News & Commentary

February 29, 2016

Emily Miller

Emily Miller is a student at Harvard Law School.

Judge William Foust of Dane County, Wisconsin heard arguments on Thursday for a lawsuit brought by the Wisconsin AFL-CIO, the Milwaukee International Association of Machinists, and the Menasha United Steelworkers requesting an injunction from the state’s almost year-old right-to-work law, reports the Wisconsin State Journal. The lawsuit claims the law is an unconstitutional government taking because under the right-to-work regime unions are required to represent workers who are no longer required to pay for their representation.  Judge Foust did not issue an immediate injunction but is expected to issue a written argument at a later date

Tony Clark, the executive director of the Major League Baseball Players Association, has announced MLBPA’s support for Aroldis Chapman, a Yankees player awaiting possible suspension in the face of a domestic violence charge, reports Newsday. Chapman’s Collective Bargaining Agreement does not enumerate specific discipline for domestic violence incidents, and it is unclear, according to Clark, that management has the final say in disciplining players accused of domestic violence.  Clark stated that the Union would support Chapman in an appeal of any possible punishment, saying “[The union] will never exist in a world where there is one judge, jury and sentencer…. We fought for it too long . . . to ever assume that that’s going to be the case.”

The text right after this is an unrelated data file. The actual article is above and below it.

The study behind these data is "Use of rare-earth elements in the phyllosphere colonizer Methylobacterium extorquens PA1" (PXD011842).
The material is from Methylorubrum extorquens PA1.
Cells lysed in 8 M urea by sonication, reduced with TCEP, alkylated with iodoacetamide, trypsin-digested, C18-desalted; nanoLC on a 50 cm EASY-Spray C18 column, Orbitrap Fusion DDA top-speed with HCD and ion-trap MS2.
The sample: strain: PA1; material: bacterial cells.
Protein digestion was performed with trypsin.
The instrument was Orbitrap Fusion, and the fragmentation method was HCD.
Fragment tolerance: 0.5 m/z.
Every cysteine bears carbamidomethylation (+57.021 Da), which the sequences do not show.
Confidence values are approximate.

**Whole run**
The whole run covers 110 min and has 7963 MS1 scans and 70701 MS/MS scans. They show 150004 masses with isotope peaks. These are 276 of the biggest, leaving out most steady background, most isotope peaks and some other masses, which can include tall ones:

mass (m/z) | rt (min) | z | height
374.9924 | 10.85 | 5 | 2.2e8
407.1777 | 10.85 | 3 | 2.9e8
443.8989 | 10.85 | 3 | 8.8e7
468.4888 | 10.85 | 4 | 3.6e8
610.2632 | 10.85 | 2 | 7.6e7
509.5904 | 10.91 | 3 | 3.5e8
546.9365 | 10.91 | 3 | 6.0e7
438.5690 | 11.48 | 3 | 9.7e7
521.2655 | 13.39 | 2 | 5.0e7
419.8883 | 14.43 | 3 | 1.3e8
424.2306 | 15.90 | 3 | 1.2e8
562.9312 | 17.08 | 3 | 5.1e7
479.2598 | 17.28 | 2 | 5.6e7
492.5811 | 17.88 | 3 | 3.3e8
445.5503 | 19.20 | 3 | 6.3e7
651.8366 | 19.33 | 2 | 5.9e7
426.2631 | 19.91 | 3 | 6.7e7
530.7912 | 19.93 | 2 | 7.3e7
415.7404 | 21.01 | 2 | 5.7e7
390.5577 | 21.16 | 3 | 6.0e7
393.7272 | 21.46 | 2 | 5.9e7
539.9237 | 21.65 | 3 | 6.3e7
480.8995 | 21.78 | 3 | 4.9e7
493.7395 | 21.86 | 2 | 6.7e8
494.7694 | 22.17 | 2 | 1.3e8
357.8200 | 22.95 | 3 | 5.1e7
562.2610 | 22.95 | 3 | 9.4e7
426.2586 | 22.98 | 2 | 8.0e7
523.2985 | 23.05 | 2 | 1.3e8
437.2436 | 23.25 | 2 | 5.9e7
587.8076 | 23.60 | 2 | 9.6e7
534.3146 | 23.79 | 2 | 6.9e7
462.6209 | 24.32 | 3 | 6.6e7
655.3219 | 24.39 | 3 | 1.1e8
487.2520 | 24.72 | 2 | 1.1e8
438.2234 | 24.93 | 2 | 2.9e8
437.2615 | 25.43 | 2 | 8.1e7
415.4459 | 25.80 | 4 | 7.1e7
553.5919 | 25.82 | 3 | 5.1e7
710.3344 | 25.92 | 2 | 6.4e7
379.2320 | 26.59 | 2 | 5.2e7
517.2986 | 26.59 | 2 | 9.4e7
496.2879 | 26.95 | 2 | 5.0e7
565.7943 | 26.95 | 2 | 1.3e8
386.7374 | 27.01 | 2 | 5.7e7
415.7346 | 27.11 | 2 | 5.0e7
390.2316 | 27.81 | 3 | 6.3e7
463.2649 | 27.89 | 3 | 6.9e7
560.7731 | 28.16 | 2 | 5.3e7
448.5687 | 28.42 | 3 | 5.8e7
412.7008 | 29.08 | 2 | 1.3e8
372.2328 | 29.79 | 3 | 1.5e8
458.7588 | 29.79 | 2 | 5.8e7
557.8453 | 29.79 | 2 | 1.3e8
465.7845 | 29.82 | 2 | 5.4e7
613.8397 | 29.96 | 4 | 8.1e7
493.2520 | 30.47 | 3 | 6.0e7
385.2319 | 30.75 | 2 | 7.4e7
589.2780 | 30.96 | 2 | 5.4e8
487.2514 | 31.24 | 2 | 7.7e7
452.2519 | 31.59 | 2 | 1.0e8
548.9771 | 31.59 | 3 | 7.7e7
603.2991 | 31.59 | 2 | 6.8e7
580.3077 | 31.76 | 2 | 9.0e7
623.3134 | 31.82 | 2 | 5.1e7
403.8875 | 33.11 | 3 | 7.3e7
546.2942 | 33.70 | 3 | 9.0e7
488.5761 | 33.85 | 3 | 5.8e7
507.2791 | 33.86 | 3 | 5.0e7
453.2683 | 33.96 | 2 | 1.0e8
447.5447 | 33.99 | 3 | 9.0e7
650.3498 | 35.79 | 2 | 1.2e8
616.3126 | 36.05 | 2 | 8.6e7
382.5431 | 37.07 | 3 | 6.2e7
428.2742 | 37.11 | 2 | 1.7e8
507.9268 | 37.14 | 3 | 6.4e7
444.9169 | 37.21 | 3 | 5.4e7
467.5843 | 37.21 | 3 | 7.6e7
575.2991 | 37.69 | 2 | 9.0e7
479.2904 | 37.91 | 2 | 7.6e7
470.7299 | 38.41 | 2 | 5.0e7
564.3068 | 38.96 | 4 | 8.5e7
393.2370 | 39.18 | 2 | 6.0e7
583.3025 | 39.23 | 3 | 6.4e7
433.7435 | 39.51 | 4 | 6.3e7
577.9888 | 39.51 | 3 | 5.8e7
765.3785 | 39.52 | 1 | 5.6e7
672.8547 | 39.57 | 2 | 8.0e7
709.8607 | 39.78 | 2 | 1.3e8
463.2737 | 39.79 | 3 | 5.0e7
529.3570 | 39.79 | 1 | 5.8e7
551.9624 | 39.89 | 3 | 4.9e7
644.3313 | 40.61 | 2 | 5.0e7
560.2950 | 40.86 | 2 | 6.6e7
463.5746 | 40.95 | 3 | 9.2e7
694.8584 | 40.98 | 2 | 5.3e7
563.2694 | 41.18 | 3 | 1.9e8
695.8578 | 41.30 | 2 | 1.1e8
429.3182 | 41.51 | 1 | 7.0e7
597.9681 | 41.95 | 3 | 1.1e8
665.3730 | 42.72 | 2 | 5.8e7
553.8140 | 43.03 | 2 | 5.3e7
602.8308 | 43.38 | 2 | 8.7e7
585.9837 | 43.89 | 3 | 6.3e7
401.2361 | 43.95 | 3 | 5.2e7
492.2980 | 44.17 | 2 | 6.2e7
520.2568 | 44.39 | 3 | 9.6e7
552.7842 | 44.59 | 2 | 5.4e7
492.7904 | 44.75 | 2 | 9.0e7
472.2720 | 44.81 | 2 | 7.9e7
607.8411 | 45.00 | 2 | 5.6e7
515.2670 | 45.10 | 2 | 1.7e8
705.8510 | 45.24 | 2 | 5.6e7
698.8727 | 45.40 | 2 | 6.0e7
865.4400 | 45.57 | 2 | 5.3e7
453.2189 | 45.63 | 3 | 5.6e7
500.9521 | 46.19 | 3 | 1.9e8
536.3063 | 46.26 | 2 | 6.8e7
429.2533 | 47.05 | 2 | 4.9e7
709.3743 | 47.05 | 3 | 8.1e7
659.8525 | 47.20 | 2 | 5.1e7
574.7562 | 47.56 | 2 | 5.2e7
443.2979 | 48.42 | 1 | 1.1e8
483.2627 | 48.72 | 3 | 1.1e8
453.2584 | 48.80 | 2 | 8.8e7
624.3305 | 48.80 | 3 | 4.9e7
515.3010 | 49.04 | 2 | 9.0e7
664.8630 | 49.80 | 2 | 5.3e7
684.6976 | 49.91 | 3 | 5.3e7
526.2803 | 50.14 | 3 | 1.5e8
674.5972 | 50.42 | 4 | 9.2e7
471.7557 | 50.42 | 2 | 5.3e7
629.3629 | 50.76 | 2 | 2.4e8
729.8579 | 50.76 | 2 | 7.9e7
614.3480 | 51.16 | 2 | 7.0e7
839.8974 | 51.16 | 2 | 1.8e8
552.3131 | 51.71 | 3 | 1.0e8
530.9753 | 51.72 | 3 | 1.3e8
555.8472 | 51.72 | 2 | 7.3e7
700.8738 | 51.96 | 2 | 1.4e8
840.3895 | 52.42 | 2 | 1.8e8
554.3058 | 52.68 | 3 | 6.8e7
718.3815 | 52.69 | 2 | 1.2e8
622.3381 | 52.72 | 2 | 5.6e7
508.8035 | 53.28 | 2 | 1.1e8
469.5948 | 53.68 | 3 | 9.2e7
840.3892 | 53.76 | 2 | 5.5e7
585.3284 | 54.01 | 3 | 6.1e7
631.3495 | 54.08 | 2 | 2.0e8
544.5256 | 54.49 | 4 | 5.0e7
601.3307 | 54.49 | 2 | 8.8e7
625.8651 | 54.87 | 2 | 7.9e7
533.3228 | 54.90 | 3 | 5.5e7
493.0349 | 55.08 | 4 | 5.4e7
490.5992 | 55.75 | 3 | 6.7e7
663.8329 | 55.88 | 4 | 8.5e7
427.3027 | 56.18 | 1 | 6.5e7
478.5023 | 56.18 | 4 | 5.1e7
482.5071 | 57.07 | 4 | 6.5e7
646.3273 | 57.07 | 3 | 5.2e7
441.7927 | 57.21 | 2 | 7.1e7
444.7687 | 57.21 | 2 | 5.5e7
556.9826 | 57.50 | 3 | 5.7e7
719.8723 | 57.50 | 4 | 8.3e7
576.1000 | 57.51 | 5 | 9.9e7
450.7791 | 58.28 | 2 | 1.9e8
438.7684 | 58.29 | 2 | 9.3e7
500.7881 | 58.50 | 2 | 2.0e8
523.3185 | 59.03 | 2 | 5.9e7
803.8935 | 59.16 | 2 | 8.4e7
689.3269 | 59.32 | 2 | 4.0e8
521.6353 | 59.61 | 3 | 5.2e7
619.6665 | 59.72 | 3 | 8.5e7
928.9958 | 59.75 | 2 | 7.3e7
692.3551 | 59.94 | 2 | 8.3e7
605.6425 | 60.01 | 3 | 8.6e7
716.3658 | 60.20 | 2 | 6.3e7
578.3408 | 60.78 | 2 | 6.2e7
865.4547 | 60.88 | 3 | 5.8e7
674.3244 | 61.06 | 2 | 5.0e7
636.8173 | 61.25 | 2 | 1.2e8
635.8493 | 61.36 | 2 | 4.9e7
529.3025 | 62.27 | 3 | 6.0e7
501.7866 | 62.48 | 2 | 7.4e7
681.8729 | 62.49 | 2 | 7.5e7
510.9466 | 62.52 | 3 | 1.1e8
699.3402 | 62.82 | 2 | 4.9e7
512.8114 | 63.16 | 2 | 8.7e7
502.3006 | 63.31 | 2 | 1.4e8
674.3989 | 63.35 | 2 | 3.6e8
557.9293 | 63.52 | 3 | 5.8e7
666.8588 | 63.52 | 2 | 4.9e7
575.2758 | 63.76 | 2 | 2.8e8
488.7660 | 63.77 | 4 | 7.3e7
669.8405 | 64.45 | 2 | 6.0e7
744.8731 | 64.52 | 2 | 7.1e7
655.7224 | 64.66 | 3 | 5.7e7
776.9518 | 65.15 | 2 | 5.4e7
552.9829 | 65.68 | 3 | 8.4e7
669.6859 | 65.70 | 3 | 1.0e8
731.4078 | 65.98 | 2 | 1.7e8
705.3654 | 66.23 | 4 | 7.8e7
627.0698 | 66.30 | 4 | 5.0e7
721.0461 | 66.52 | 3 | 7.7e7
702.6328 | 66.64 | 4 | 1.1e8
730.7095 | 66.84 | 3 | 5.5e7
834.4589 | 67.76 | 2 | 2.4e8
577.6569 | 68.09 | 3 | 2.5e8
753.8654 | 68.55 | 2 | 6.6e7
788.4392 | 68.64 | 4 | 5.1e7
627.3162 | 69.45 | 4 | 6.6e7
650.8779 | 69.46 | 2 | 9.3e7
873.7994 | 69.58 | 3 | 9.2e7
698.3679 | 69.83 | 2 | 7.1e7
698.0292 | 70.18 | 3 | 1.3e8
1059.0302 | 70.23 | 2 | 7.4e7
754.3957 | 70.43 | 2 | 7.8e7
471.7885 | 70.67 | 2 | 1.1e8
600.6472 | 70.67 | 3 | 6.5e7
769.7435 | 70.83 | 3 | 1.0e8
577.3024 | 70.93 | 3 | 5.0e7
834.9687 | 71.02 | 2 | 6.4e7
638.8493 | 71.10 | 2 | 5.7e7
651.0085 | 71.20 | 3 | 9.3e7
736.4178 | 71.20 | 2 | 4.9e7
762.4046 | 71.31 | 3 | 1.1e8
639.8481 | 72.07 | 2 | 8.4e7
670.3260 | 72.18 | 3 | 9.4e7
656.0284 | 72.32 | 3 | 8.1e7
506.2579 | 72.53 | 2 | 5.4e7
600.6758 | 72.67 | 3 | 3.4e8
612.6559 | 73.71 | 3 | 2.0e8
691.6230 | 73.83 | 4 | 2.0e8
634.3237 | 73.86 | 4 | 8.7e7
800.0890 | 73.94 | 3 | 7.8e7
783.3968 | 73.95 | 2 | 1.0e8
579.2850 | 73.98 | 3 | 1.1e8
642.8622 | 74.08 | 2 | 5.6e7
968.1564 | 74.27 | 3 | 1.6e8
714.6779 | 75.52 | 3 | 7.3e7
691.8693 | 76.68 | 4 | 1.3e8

In France, President Francois Hollande is considering a proposal to revamp labor law in the face of what French Economy Minister Emmanuel Macron is calling an economic “state of emergency,” according to Bloomberg Business. The reform threatens the current French law which limits the workweek to 35 hours per week and would make it easier for companies to lay off workers. Macron stated that the law would make labor more flexible and would help modernize the economy. However, worker’s representatives and Socialist lawmakers have openly opposed the reform, accusing Francois Hollande of “enduringly weakening France” with his policies.

Politico reports that President Obama announced the new Summer Opportunity Project, a program aimed at encouraging youth employment, on his LinkedIn account on Thursday.  The program will work, President Obama wrote, by “bring[ing] together state and local leaders, community organizations, schools, and businesses – including LinkedIn – to get young people into their first jobs and create strong transitions between school years and from high school to college and careers.” In that post, President Obama spoke of his time working at his first job, at an ice cream shop in Honolulu, and the skills that experience had imparted to him.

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